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First Relate session tomorrow .. What to I expect?

(9 Posts)
Avondale Wed 06-Nov-13 11:06:06

That's it really. DH and I have agreed to go to counselling as our relationship isn't good. No sex life, just plodding on with things for sake of DCs. No one else involved. I've told him that I think it would be better if we split but he wants to stay together. I quickly agreed to try for the sake of DCs. I want to make sure we have made every effort.
Very nervous about appointment. Does anyone have experience they don't mind sharing?
TIA

wallaby73 Wed 06-Nov-13 11:32:22

I felt incredibly apprehensive before my first session; at first i went on my own, then we went as a couple. Like you I wanted to be sure we had explored every possible avenue, and had no experience of counselling personally prior to this, but had heard good reports. So i was way out of my comfort zone - but it was such a relief! Not only did they immediately put me (and later us) at ease, they somehow created an atmosphere which made it easy and safe to say things to eachother we probabley couldn't have managed on our own. It was also ok to be upset. We found that whatever tensions arose in between appointments, a session at relate seemed to difuse it and we both left feeling a lot calmer and less stressed. They made it clear at the outset that the misconception of marriage guidance was it was only there with "the purpose of keeping people together"; no, it was with the purpose of finding out what was best for all concerned and how best to facilitate it, whether it was to find a way forward together or seperately. Good luck!

cjel Wed 06-Nov-13 11:32:29

Have no experience of relate but have had my own counselling. IME the first session usually covers what you both expect from the sessions and what you would both like to achieve. It should be explained how the counsellor works and some sort of 'rules' about session times, ending the counselling etc,
To get the most out of the sessions I would advise to say what ever is on your mind.
Would love to hear how you get on!!

Avondale Wed 06-Nov-13 12:04:04

Thanks for your replies. I'm not very good at talking things through - much more of a bottle-it-all-up kinda person.
It just seems like such a big step to take to admit to someone that we are having 'problems'. I've only briefly mentioned to my DS and that was a year ago.
I'm not sure what I want to get out of it or what I want to say ....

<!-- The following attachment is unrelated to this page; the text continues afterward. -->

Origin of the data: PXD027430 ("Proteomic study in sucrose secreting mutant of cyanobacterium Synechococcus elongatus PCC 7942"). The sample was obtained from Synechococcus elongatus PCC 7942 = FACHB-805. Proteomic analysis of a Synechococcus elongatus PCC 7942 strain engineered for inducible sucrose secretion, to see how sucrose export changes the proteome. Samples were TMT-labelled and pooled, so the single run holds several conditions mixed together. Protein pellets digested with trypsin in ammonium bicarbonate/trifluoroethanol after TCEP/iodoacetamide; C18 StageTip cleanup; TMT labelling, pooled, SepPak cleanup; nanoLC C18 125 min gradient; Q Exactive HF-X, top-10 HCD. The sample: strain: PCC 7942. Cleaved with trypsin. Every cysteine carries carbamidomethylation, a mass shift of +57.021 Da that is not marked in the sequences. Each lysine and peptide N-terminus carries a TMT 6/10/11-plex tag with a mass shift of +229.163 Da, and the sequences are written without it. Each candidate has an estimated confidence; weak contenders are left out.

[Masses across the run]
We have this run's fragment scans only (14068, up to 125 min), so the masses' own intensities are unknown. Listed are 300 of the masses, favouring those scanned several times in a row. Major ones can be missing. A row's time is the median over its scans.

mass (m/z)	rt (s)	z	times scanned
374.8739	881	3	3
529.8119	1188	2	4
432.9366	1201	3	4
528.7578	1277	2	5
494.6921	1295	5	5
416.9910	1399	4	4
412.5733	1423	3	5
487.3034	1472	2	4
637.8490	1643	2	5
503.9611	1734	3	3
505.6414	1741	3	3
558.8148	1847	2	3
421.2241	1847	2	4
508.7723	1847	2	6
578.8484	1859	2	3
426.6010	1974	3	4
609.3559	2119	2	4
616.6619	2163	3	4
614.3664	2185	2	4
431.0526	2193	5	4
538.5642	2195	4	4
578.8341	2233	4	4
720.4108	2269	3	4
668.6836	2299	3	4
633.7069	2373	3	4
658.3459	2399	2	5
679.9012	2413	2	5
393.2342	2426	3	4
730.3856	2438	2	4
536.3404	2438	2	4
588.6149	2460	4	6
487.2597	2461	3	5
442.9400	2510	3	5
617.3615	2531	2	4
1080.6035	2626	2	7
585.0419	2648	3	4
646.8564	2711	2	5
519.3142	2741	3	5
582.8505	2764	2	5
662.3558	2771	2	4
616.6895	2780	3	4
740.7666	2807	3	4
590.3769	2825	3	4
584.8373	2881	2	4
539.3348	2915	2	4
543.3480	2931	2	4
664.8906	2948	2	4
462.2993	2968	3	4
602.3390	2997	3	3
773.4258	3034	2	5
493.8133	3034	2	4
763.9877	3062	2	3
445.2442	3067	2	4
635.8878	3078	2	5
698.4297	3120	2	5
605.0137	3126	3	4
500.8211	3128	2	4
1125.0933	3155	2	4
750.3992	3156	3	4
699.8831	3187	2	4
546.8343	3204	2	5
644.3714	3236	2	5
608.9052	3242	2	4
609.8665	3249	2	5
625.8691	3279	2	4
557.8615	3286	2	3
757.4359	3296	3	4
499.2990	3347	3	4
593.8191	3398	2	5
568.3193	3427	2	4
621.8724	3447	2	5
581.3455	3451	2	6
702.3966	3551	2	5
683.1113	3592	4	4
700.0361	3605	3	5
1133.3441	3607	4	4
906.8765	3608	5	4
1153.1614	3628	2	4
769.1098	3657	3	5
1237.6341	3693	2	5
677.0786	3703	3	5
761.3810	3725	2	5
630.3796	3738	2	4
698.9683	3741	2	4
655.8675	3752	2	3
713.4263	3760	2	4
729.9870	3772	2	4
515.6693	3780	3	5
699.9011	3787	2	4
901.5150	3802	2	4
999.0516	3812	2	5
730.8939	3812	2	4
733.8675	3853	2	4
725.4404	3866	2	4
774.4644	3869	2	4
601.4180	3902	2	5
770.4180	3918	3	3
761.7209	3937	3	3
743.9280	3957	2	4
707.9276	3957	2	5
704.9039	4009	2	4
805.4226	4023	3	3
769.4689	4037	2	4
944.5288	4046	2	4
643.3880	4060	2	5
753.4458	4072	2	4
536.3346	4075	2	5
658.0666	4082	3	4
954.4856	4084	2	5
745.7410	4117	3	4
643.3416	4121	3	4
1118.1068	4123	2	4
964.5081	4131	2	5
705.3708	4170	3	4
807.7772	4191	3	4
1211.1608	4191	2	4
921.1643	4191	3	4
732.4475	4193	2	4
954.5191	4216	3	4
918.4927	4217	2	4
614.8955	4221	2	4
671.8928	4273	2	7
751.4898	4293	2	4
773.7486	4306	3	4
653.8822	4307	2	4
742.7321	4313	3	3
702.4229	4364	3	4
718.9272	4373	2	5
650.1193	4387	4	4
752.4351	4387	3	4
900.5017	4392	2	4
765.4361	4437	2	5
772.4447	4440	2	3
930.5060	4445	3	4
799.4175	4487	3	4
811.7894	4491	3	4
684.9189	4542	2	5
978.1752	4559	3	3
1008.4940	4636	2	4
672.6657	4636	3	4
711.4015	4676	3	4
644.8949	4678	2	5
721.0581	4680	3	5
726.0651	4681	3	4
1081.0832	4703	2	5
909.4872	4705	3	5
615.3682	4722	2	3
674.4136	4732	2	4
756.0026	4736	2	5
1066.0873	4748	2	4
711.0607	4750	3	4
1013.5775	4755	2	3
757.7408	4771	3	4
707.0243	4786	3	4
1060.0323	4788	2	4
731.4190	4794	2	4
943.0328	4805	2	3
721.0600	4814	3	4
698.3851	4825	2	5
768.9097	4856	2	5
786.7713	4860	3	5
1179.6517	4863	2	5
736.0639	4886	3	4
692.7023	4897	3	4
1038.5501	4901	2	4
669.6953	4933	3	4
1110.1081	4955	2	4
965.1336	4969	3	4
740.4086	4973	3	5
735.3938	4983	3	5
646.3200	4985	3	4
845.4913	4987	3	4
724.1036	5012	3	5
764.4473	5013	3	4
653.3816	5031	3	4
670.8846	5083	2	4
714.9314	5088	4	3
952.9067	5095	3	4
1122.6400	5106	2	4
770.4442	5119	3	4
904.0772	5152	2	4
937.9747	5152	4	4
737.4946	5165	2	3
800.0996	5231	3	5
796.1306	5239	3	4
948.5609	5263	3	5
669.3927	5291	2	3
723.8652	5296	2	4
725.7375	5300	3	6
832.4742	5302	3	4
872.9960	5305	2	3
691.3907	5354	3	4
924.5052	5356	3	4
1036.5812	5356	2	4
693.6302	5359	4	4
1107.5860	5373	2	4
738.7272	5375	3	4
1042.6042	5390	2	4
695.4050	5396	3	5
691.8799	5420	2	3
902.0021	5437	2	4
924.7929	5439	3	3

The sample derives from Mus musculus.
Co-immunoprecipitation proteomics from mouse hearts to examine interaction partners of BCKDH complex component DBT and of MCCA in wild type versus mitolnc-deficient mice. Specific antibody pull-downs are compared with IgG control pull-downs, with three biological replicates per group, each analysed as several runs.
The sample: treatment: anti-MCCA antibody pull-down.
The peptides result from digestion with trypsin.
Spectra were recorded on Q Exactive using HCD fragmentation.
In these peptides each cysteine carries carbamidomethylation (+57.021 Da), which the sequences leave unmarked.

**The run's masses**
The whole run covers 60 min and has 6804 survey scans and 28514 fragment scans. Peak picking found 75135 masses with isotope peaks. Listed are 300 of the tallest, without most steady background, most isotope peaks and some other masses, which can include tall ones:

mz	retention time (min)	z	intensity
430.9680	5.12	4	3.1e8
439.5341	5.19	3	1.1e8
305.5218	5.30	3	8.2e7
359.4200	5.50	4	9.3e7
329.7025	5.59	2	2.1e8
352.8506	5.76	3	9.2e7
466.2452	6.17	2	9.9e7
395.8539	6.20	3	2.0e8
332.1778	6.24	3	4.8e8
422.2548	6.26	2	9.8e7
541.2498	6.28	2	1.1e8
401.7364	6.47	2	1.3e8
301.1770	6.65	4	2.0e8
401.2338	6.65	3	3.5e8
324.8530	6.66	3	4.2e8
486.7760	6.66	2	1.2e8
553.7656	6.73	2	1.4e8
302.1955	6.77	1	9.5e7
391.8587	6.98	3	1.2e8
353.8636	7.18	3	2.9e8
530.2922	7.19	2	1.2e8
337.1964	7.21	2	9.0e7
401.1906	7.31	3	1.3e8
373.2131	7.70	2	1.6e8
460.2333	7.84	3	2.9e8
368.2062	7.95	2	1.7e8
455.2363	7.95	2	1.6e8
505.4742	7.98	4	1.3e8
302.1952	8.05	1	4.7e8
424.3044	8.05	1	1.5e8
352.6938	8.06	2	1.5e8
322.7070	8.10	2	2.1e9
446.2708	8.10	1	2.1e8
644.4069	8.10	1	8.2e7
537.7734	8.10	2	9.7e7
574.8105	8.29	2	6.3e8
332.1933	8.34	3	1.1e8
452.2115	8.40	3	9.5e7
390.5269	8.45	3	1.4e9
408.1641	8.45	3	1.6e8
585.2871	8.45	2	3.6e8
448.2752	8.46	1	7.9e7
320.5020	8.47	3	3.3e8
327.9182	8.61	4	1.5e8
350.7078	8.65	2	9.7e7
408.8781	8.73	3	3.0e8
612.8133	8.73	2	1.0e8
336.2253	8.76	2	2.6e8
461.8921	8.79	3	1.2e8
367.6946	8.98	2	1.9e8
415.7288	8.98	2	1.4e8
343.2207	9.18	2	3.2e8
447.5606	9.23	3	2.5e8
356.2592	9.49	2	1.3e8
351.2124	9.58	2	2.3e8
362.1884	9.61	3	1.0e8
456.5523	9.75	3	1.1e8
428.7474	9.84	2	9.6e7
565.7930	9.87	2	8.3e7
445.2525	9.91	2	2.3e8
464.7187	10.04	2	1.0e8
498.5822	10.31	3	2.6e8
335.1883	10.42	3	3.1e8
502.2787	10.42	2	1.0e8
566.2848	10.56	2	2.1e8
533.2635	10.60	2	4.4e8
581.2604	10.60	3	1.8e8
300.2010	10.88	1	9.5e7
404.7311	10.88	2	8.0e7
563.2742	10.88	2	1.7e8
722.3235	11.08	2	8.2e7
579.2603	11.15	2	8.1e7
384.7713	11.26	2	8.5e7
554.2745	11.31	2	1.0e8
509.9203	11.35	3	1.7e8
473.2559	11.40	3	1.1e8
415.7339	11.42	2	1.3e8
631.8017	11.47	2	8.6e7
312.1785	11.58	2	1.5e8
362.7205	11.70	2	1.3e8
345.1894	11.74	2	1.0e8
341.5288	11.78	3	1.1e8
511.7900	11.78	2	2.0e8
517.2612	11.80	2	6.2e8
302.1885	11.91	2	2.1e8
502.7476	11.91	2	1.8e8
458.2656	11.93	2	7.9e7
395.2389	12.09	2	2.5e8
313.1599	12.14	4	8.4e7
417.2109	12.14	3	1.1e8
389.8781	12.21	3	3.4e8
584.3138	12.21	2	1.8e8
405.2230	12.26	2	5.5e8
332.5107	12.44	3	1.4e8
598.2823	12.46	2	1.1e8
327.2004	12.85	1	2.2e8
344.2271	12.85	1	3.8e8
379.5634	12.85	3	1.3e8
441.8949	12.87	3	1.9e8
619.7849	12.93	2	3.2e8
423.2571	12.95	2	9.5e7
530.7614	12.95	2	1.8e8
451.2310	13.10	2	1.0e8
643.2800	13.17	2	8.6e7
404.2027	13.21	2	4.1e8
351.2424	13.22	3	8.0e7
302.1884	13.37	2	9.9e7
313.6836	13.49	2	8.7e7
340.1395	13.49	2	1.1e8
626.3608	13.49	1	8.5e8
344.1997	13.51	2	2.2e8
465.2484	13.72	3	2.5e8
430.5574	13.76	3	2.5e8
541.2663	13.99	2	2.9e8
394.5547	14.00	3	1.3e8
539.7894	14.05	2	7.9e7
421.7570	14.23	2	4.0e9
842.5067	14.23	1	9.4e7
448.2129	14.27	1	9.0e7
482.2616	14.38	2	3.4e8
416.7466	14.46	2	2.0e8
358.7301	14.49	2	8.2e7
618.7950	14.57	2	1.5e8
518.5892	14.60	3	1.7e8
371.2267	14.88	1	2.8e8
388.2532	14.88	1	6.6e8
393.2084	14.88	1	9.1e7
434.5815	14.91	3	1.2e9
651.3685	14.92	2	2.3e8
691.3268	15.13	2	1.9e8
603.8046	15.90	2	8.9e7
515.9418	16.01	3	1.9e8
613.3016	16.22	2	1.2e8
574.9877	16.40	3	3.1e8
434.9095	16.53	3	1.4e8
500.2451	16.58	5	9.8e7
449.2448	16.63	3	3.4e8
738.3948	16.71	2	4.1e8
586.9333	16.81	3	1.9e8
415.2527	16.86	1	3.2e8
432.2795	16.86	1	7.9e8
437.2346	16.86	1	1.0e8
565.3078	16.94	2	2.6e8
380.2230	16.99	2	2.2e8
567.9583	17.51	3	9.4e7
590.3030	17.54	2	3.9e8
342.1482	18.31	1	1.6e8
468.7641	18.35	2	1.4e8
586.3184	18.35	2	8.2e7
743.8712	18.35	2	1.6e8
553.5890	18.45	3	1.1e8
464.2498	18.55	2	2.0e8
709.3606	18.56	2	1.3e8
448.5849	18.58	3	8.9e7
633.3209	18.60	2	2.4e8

redundantandbitter Wed 06-Nov-13 16:14:44

Hi, I have been on my own and with my DDs father .

I think it's a good safe place to talk. Nothing much shocks them. They have a good understanding . The first session may involve a bit of admin - form signing and you may need proof of your incomes.

I generally always make a few notes before I go - in case things get off the subject and you don't get your say otherwise. What might be important to you may not be on your partners agenda. Hope that makes sense.

They will make notes anyway, they can help you find a way to stay together or they can help you end well.

Good luck.

stalepalemale Wed 06-Nov-13 17:10:23

Hi Avondale, I know you both must be nervous but really it’s quite exciting what you’re doing, going out of your conform zones to improve your marriage. I agree with the other posters that it’s a great way to say to each other what you really feel in a ‘safe space’, and your therapist will soon show you ways to communicate with each other better if that’s an issue between you.

This is your opportunity to express all the stuff you’ve been bottling up, so go for it! Yes your marriage has got problems but so do all other marriages. And your therapist will have heard everything before, so don’t be embarrassed. Just be as honest as you can be. Small warning: like all professionals, there are good therapists and bad ones, so don’t be discouraged if you or your DH feel like you’re not connecting with them – just look for another (therapist that is, not DH). I hope it goes well, good luck!

Avondale Wed 06-Nov-13 20:32:43

Thanks again for your replies. It's helping calm the nerves.
stalepalemale communication is a big problem so that is a great idea of things that we can discuss. I was thinking I would just be going in with a list of things that annoy me but didn't think that would be useful! But asking for help in how we communicate is a great starting point
Oh, bit of a typo in my first post. I've mentioned problems with my sister not my son!

stalepalemale Thu 07-Nov-13 11:57:42

Hi Avondale, just wanted to say that I hope it all goes well today and that you both find it productive. Communication is so important in all relationships – you can’t fix anything between you if you don’t know what your partner is feeling about it. Also it’s really easy to say things in a way that unnecessarily puts the other’s back up. The golden rule seems to be, express your own feelings clearly without being judgemental or accusatory – ie instead of saying, ‘You’re so mean and selfish for going out drinking till midnight all the time,’ say something like, ‘When you go out drinking till midnight all the time it makes me feel neglected and unloved.’ Turning it around like this helps promote empathy and can make all the difference to their reaction.

For what it’s worth, one of the best books I’ve read about relationships is Passionate Marriage by David Schnarch. Well worth checking out if you’re into that kind of thing! All the best…

redundantandbitter Thu 07-Nov-13 21:22:35

How did you get on with your first session? Good I hope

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